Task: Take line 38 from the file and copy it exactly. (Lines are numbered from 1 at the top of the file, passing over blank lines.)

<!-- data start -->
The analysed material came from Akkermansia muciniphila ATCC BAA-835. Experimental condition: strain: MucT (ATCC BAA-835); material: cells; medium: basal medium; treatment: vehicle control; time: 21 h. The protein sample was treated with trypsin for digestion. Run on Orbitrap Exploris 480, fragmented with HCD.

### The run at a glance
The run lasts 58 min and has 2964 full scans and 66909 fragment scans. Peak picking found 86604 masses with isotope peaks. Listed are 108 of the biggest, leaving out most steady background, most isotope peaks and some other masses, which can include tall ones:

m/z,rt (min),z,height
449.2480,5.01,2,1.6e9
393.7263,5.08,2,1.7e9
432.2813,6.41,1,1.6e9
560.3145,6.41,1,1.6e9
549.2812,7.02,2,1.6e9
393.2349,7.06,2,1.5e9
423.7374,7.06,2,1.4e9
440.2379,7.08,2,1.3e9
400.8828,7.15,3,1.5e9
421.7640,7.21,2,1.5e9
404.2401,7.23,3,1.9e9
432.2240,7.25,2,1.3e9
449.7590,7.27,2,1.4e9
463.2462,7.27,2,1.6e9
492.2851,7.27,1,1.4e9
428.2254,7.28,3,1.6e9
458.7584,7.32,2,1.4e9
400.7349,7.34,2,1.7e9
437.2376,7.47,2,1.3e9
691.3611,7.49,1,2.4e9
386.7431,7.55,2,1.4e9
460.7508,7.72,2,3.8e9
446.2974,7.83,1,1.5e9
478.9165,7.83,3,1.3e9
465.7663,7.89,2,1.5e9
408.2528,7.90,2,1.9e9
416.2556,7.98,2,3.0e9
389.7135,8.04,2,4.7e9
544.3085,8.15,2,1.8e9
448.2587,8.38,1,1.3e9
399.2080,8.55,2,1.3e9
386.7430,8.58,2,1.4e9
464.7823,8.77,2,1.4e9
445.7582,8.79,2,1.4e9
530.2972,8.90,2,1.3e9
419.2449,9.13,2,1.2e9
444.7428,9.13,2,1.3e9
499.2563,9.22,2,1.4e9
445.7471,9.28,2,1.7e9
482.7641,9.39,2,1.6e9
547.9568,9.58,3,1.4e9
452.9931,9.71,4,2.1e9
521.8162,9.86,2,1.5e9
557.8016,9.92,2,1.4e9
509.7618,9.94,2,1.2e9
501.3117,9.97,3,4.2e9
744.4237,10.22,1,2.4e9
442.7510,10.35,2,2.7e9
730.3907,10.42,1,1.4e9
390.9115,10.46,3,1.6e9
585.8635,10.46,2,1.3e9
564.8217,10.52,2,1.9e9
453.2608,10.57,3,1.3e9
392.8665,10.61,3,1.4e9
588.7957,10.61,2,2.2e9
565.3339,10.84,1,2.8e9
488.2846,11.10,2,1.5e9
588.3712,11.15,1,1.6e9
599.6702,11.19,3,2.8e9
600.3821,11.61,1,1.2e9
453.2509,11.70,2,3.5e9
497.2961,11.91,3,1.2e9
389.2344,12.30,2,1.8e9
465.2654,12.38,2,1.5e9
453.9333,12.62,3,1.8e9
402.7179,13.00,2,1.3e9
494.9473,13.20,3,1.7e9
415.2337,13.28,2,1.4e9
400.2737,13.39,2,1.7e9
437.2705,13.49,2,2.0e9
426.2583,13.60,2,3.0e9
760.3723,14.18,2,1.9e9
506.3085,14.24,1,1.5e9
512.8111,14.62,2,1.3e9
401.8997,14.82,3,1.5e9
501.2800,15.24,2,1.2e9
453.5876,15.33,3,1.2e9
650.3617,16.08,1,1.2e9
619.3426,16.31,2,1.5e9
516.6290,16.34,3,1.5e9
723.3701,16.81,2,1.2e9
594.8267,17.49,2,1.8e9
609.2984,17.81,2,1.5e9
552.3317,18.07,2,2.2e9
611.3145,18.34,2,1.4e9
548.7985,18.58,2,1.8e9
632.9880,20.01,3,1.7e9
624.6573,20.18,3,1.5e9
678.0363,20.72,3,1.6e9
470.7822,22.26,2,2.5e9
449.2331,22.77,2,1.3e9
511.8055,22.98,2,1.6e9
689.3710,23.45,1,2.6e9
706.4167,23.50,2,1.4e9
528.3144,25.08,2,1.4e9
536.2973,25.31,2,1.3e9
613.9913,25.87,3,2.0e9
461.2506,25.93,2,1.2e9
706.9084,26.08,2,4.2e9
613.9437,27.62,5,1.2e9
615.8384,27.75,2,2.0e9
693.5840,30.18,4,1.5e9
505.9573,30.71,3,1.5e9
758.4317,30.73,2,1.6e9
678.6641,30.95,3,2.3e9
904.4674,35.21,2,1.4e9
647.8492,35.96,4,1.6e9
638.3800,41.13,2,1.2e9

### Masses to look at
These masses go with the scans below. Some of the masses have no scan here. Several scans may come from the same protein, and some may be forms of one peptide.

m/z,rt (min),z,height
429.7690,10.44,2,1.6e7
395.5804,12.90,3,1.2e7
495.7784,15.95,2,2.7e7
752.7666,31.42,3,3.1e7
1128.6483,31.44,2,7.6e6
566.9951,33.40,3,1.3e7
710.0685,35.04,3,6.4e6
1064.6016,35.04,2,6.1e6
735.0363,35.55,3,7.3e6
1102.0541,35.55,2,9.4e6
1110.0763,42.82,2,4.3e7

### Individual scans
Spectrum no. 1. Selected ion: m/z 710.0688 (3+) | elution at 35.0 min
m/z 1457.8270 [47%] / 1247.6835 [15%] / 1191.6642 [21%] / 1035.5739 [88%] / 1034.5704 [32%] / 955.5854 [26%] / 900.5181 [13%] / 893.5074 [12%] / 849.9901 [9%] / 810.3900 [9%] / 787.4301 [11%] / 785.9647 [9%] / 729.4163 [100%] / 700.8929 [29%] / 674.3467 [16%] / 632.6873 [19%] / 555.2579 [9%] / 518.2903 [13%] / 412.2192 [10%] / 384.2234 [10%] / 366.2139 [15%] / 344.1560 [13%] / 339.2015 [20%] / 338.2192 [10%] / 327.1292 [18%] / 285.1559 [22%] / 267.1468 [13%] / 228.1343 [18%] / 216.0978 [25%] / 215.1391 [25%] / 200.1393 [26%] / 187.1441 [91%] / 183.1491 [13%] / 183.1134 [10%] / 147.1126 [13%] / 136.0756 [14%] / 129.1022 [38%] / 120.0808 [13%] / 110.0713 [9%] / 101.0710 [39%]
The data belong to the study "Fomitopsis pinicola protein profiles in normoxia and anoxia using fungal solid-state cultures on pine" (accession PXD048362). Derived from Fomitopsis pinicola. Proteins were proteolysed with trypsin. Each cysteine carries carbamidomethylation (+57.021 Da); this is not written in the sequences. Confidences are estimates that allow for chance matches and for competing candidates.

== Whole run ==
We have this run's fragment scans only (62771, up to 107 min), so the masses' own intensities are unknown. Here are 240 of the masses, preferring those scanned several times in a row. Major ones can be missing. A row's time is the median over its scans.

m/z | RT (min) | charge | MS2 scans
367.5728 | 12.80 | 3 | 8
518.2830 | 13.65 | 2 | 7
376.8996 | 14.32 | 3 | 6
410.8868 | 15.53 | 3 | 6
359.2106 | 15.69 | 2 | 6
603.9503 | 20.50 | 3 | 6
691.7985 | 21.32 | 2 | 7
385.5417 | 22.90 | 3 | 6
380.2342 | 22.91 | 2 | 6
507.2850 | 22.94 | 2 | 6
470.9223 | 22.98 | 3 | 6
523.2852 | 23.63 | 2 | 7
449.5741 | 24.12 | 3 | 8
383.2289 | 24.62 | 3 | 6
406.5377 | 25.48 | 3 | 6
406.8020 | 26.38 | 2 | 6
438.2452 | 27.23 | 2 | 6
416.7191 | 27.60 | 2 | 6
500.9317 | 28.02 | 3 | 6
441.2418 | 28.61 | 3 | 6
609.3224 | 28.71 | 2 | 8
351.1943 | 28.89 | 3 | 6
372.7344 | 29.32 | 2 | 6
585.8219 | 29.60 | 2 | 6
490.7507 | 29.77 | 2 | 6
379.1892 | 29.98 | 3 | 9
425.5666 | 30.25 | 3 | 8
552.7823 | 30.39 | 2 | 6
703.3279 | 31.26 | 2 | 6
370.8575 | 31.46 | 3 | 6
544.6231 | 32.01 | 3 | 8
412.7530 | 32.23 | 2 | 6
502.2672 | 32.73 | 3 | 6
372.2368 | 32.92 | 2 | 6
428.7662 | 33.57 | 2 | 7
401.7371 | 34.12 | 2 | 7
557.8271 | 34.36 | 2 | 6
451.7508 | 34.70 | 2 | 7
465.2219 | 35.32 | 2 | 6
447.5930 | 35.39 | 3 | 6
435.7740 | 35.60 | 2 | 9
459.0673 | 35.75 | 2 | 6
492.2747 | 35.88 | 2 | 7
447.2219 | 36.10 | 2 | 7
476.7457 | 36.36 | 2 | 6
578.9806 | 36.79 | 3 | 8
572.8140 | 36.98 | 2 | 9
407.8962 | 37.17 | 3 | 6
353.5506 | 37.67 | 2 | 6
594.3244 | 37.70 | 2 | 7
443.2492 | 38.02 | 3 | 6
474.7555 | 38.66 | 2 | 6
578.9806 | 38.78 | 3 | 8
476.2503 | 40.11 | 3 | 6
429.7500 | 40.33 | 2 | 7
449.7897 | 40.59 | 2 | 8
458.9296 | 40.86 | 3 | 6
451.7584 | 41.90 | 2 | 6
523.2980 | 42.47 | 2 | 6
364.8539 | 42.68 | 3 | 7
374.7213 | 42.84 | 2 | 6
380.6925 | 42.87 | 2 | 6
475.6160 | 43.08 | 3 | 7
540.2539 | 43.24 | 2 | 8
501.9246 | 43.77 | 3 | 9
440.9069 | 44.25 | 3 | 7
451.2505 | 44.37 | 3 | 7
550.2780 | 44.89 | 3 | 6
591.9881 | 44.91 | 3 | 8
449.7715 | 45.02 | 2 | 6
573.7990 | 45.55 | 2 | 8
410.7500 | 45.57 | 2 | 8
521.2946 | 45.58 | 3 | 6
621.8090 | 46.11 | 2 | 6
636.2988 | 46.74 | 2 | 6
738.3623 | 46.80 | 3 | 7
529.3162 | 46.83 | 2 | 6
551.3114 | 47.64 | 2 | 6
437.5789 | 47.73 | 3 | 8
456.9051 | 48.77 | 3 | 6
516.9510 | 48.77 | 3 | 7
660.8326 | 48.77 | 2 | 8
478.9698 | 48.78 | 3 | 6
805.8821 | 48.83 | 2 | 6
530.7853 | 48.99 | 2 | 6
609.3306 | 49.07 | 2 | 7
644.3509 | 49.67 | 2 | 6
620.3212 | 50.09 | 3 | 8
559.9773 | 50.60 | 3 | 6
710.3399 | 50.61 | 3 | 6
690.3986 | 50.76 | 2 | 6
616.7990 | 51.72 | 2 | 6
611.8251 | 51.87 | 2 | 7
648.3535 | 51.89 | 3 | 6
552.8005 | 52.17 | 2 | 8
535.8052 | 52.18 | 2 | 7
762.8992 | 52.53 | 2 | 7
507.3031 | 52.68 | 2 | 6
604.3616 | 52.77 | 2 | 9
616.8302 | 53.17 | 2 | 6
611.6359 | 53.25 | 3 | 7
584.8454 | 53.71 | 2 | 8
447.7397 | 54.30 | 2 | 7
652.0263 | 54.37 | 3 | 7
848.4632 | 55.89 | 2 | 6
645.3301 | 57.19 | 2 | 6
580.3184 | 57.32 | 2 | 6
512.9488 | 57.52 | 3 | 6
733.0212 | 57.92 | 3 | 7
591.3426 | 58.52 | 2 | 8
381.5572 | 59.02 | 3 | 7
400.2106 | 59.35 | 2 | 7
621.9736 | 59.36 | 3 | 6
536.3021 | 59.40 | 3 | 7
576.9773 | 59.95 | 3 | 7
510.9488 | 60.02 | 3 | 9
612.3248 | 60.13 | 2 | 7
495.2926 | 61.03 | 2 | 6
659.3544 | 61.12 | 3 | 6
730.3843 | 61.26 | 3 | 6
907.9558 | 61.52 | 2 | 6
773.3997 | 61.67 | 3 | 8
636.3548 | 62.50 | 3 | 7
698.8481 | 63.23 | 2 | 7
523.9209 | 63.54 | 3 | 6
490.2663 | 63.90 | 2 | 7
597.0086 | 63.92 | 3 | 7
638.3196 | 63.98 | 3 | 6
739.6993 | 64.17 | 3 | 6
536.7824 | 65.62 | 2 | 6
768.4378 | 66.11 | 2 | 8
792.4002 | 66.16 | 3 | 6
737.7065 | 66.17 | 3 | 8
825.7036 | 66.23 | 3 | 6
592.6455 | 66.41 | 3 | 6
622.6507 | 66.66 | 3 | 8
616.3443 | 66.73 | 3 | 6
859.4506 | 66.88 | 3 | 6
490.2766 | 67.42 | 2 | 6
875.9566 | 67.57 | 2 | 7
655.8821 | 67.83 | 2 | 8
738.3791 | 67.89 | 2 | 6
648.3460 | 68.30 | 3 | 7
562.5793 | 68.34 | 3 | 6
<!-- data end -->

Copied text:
445.7582,8.79,2,1.4e9